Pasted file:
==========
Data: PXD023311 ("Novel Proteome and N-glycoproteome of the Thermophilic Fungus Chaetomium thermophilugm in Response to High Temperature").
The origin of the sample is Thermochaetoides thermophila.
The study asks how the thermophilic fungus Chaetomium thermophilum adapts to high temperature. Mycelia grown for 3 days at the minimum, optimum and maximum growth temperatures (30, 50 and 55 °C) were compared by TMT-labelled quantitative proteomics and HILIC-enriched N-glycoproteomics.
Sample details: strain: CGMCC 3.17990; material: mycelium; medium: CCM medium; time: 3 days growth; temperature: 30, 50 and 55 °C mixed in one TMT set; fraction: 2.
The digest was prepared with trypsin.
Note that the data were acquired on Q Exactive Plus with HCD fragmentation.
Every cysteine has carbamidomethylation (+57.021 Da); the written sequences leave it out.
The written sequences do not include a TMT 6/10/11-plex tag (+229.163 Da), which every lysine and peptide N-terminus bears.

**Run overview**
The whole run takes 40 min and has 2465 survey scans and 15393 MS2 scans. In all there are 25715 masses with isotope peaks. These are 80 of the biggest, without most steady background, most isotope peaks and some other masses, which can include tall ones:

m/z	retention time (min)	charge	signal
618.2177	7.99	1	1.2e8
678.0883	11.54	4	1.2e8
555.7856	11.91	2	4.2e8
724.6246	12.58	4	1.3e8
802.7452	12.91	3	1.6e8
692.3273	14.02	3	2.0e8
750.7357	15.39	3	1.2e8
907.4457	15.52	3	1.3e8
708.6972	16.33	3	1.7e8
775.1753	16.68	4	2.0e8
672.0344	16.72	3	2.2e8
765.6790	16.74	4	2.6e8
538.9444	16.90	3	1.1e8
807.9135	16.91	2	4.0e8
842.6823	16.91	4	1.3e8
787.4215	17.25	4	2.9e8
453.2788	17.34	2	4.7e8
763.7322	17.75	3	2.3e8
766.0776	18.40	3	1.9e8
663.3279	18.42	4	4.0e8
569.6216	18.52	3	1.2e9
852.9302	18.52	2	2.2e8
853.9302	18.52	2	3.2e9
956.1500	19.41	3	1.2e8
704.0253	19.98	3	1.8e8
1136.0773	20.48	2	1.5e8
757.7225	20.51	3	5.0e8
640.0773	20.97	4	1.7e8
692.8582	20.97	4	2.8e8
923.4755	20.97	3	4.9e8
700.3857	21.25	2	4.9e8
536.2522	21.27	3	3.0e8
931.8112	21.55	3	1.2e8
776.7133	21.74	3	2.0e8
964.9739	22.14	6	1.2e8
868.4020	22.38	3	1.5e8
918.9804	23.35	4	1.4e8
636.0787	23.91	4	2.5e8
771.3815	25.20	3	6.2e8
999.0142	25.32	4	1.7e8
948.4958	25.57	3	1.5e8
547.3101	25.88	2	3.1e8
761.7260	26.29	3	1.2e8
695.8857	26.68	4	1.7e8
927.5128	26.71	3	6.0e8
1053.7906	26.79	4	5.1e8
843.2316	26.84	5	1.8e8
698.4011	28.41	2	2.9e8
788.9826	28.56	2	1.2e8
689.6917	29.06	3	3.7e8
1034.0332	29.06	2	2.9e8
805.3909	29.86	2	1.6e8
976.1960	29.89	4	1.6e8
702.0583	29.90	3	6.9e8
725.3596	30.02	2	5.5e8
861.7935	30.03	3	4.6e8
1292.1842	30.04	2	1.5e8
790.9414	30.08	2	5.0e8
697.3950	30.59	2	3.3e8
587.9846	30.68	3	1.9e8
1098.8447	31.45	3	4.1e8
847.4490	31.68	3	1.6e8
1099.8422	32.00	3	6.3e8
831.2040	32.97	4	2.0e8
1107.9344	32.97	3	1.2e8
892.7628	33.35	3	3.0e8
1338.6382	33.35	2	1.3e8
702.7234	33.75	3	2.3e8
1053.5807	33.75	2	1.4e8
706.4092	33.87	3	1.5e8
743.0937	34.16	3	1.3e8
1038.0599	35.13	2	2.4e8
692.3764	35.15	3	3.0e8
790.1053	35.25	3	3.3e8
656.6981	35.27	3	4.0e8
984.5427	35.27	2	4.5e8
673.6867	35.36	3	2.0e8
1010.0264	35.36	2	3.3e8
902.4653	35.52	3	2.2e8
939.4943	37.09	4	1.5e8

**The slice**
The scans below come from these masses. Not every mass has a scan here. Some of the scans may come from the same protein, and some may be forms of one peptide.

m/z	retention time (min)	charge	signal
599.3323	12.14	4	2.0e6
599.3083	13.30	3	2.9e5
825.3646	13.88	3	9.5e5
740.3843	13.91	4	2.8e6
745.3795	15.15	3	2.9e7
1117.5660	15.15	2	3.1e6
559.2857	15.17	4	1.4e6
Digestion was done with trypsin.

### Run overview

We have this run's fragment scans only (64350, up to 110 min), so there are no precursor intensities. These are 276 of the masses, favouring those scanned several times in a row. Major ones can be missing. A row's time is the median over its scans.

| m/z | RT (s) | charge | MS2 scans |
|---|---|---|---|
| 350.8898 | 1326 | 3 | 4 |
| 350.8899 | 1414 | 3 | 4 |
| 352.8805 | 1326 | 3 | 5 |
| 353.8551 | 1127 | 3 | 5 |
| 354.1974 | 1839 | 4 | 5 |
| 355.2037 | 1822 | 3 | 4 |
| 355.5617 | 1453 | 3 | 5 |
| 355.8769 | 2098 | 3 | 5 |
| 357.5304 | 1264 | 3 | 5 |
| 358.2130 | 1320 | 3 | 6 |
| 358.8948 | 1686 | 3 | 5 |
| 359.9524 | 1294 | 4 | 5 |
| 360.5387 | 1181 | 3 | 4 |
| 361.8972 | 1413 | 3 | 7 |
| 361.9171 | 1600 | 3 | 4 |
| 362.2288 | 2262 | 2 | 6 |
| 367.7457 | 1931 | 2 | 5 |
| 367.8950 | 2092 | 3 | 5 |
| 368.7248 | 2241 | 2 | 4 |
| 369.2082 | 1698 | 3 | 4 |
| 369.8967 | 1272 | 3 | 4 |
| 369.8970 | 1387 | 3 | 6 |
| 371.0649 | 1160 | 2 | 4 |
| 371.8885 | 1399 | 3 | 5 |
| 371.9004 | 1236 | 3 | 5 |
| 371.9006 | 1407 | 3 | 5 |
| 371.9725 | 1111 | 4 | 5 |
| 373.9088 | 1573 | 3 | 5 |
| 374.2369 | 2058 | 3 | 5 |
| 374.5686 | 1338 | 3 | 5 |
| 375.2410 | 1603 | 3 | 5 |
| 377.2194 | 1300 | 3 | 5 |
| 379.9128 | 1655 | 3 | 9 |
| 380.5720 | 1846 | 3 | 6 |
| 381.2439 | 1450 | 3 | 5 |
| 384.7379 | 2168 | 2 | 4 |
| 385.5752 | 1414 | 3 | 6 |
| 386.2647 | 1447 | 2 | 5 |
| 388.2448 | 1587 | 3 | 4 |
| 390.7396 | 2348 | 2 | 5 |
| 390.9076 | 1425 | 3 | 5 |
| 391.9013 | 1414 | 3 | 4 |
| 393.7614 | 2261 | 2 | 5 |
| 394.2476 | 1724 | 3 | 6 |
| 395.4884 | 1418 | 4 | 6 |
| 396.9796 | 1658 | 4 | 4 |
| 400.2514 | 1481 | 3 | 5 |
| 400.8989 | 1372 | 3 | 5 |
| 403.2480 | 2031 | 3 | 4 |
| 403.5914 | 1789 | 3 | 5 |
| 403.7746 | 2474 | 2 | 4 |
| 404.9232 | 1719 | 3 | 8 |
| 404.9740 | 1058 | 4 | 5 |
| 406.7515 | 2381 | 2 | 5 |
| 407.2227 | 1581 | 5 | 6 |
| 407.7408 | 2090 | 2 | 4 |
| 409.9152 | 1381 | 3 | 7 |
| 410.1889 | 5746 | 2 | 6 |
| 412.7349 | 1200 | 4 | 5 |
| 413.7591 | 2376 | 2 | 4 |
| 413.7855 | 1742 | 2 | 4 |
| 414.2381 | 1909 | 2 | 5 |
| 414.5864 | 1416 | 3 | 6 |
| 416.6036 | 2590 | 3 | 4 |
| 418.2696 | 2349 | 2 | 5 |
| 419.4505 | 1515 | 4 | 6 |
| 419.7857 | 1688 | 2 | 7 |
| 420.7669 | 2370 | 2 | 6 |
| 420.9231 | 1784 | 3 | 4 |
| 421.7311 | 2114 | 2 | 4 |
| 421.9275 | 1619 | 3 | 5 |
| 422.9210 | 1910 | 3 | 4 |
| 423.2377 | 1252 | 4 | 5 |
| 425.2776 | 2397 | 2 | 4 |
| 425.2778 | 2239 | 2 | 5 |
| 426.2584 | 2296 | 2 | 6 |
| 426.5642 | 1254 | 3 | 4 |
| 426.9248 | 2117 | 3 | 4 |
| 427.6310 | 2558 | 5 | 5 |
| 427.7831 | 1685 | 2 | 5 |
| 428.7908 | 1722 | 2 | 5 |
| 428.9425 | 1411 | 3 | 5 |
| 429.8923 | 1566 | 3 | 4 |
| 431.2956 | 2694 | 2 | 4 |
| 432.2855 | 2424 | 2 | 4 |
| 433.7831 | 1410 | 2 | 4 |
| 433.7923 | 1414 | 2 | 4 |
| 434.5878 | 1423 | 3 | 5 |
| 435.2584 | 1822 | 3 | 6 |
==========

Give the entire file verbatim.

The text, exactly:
Data: PXD023311 ("Novel Proteome and N-glycoproteome of the Thermophilic Fungus Chaetomium thermophilugm in Response to High Temperature").
The origin of the sample is Thermochaetoides thermophila.
The study asks how the thermophilic fungus Chaetomium thermophilum adapts to high temperature. Mycelia grown for 3 days at the minimum, optimum and maximum growth temperatures (30, 50 and 55 °C) were compared by TMT-labelled quantitative proteomics and HILIC-enriched N-glycoproteomics.
Sample details: strain: CGMCC 3.17990; material: mycelium; medium: CCM medium; time: 3 days growth; temperature: 30, 50 and 55 °C mixed in one TMT set; fraction: 2.
The digest was prepared with trypsin.
Note that the data were acquired on Q Exactive Plus with HCD fragmentation.
Every cysteine has carbamidomethylation (+57.021 Da); the written sequences leave it out.
The written sequences do not include a TMT 6/10/11-plex tag (+229.163 Da), which every lysine and peptide N-terminus bears.

**Run overview**
The whole run takes 40 min and has 2465 survey scans and 15393 MS2 scans. In all there are 25715 masses with isotope peaks. These are 80 of the biggest, without most steady background, most isotope peaks and some other masses, which can include tall ones:

m/z	retention time (min)	charge	signal
618.2177	7.99	1	1.2e8
678.0883	11.54	4	1.2e8
555.7856	11.91	2	4.2e8
724.6246	12.58	4	1.3e8
802.7452	12.91	3	1.6e8
692.3273	14.02	3	2.0e8
750.7357	15.39	3	1.2e8
907.4457	15.52	3	1.3e8
708.6972	16.33	3	1.7e8
775.1753	16.68	4	2.0e8
672.0344	16.72	3	2.2e8
765.6790	16.74	4	2.6e8
538.9444	16.90	3	1.1e8
807.9135	16.91	2	4.0e8
842.6823	16.91	4	1.3e8
787.4215	17.25	4	2.9e8
453.2788	17.34	2	4.7e8
763.7322	17.75	3	2.3e8
766.0776	18.40	3	1.9e8
663.3279	18.42	4	4.0e8
569.6216	18.52	3	1.2e9
852.9302	18.52	2	2.2e8
853.9302	18.52	2	3.2e9
956.1500	19.41	3	1.2e8
704.0253	19.98	3	1.8e8
1136.0773	20.48	2	1.5e8
757.7225	20.51	3	5.0e8
640.0773	20.97	4	1.7e8
692.8582	20.97	4	2.8e8
923.4755	20.97	3	4.9e8
700.3857	21.25	2	4.9e8
536.2522	21.27	3	3.0e8
931.8112	21.55	3	1.2e8
776.7133	21.74	3	2.0e8
964.9739	22.14	6	1.2e8
868.4020	22.38	3	1.5e8
918.9804	23.35	4	1.4e8
636.0787	23.91	4	2.5e8
771.3815	25.20	3	6.2e8
999.0142	25.32	4	1.7e8
948.4958	25.57	3	1.5e8
547.3101	25.88	2	3.1e8
761.7260	26.29	3	1.2e8
695.8857	26.68	4	1.7e8
927.5128	26.71	3	6.0e8
1053.7906	26.79	4	5.1e8
843.2316	26.84	5	1.8e8
698.4011	28.41	2	2.9e8
788.9826	28.56	2	1.2e8
689.6917	29.06	3	3.7e8
1034.0332	29.06	2	2.9e8
805.3909	29.86	2	1.6e8
976.1960	29.89	4	1.6e8
702.0583	29.90	3	6.9e8
725.3596	30.02	2	5.5e8
861.7935	30.03	3	4.6e8
1292.1842	30.04	2	1.5e8
790.9414	30.08	2	5.0e8
697.3950	30.59	2	3.3e8
587.9846	30.68	3	1.9e8
1098.8447	31.45	3	4.1e8
847.4490	31.68	3	1.6e8
1099.8422	32.00	3	6.3e8
831.2040	32.97	4	2.0e8
1107.9344	32.97	3	1.2e8
892.7628	33.35	3	3.0e8
1338.6382	33.35	2	1.3e8
702.7234	33.75	3	2.3e8
1053.5807	33.75	2	1.4e8
706.4092	33.87	3	1.5e8
743.0937	34.16	3	1.3e8
1038.0599	35.13	2	2.4e8
692.3764	35.15	3	3.0e8
790.1053	35.25	3	3.3e8
656.6981	35.27	3	4.0e8
984.5427	35.27	2	4.5e8
673.6867	35.36	3	2.0e8
1010.0264	35.36	2	3.3e8
902.4653	35.52	3	2.2e8
939.4943	37.09	4	1.5e8

**The slice**
The scans below come from these masses. Not every mass has a scan here. Some of the scans may come from the same protein, and some may be forms of one peptide.

m/z	retention time (min)	charge	signal
599.3323	12.14	4	2.0e6
599.3083	13.30	3	2.9e5
825.3646	13.88	3	9.5e5
740.3843	13.91	4	2.8e6
745.3795	15.15	3	2.9e7
1117.5660	15.15	2	3.1e6
559.2857	15.17	4	1.4e6
Digestion was done with trypsin.

### Run overview

We have this run's fragment scans only (64350, up to 110 min), so there are no precursor intensities. These are 276 of the masses, favouring those scanned several times in a row. Major ones can be missing. A row's time is the median over its scans.

| m/z | RT (s) | charge | MS2 scans |
|---|---|---|---|
| 350.8898 | 1326 | 3 | 4 |
| 350.8899 | 1414 | 3 | 4 |
| 352.8805 | 1326 | 3 | 5 |
| 353.8551 | 1127 | 3 | 5 |
| 354.1974 | 1839 | 4 | 5 |
| 355.2037 | 1822 | 3 | 4 |
| 355.5617 | 1453 | 3 | 5 |
| 355.8769 | 2098 | 3 | 5 |
| 357.5304 | 1264 | 3 | 5 |
| 358.2130 | 1320 | 3 | 6 |
| 358.8948 | 1686 | 3 | 5 |
| 359.9524 | 1294 | 4 | 5 |
| 360.5387 | 1181 | 3 | 4 |
| 361.8972 | 1413 | 3 | 7 |
| 361.9171 | 1600 | 3 | 4 |
| 362.2288 | 2262 | 2 | 6 |
| 367.7457 | 1931 | 2 | 5 |
| 367.8950 | 2092 | 3 | 5 |
| 368.7248 | 2241 | 2 | 4 |
| 369.2082 | 1698 | 3 | 4 |
| 369.8967 | 1272 | 3 | 4 |
| 369.8970 | 1387 | 3 | 6 |
| 371.0649 | 1160 | 2 | 4 |
| 371.8885 | 1399 | 3 | 5 |
| 371.9004 | 1236 | 3 | 5 |
| 371.9006 | 1407 | 3 | 5 |
| 371.9725 | 1111 | 4 | 5 |
| 373.9088 | 1573 | 3 | 5 |
| 374.2369 | 2058 | 3 | 5 |
| 374.5686 | 1338 | 3 | 5 |
| 375.2410 | 1603 | 3 | 5 |
| 377.2194 | 1300 | 3 | 5 |
| 379.9128 | 1655 | 3 | 9 |
| 380.5720 | 1846 | 3 | 6 |
| 381.2439 | 1450 | 3 | 5 |
| 384.7379 | 2168 | 2 | 4 |
| 385.5752 | 1414 | 3 | 6 |
| 386.2647 | 1447 | 2 | 5 |
| 388.2448 | 1587 | 3 | 4 |
| 390.7396 | 2348 | 2 | 5 |
| 390.9076 | 1425 | 3 | 5 |
| 391.9013 | 1414 | 3 | 4 |
| 393.7614 | 2261 | 2 | 5 |
| 394.2476 | 1724 | 3 | 6 |
| 395.4884 | 1418 | 4 | 6 |
| 396.9796 | 1658 | 4 | 4 |
| 400.2514 | 1481 | 3 | 5 |
| 400.8989 | 1372 | 3 | 5 |
| 403.2480 | 2031 | 3 | 4 |
| 403.5914 | 1789 | 3 | 5 |
| 403.7746 | 2474 | 2 | 4 |
| 404.9232 | 1719 | 3 | 8 |
| 404.9740 | 1058 | 4 | 5 |
| 406.7515 | 2381 | 2 | 5 |
| 407.2227 | 1581 | 5 | 6 |
| 407.7408 | 2090 | 2 | 4 |
| 409.9152 | 1381 | 3 | 7 |
| 410.1889 | 5746 | 2 | 6 |
| 412.7349 | 1200 | 4 | 5 |
| 413.7591 | 2376 | 2 | 4 |
| 413.7855 | 1742 | 2 | 4 |
| 414.2381 | 1909 | 2 | 5 |
| 414.5864 | 1416 | 3 | 6 |
| 416.6036 | 2590 | 3 | 4 |
| 418.2696 | 2349 | 2 | 5 |
| 419.4505 | 1515 | 4 | 6 |
| 419.7857 | 1688 | 2 | 7 |
| 420.7669 | 2370 | 2 | 6 |
| 420.9231 | 1784 | 3 | 4 |
| 421.7311 | 2114 | 2 | 4 |
| 421.9275 | 1619 | 3 | 5 |
| 422.9210 | 1910 | 3 | 4 |
| 423.2377 | 1252 | 4 | 5 |
| 425.2776 | 2397 | 2 | 4 |
| 425.2778 | 2239 | 2 | 5 |
| 426.2584 | 2296 | 2 | 6 |
| 426.5642 | 1254 | 3 | 4 |
| 426.9248 | 2117 | 3 | 4 |
| 427.6310 | 2558 | 5 | 5 |
| 427.7831 | 1685 | 2 | 5 |
| 428.7908 | 1722 | 2 | 5 |
| 428.9425 | 1411 | 3 | 5 |
| 429.8923 | 1566 | 3 | 4 |
| 431.2956 | 2694 | 2 | 4 |
| 432.2855 | 2424 | 2 | 4 |
| 433.7831 | 1410 | 2 | 4 |
| 433.7923 | 1414 | 2 | 4 |
| 434.5878 | 1423 | 3 | 5 |
| 435.2584 | 1822 | 3 | 6 |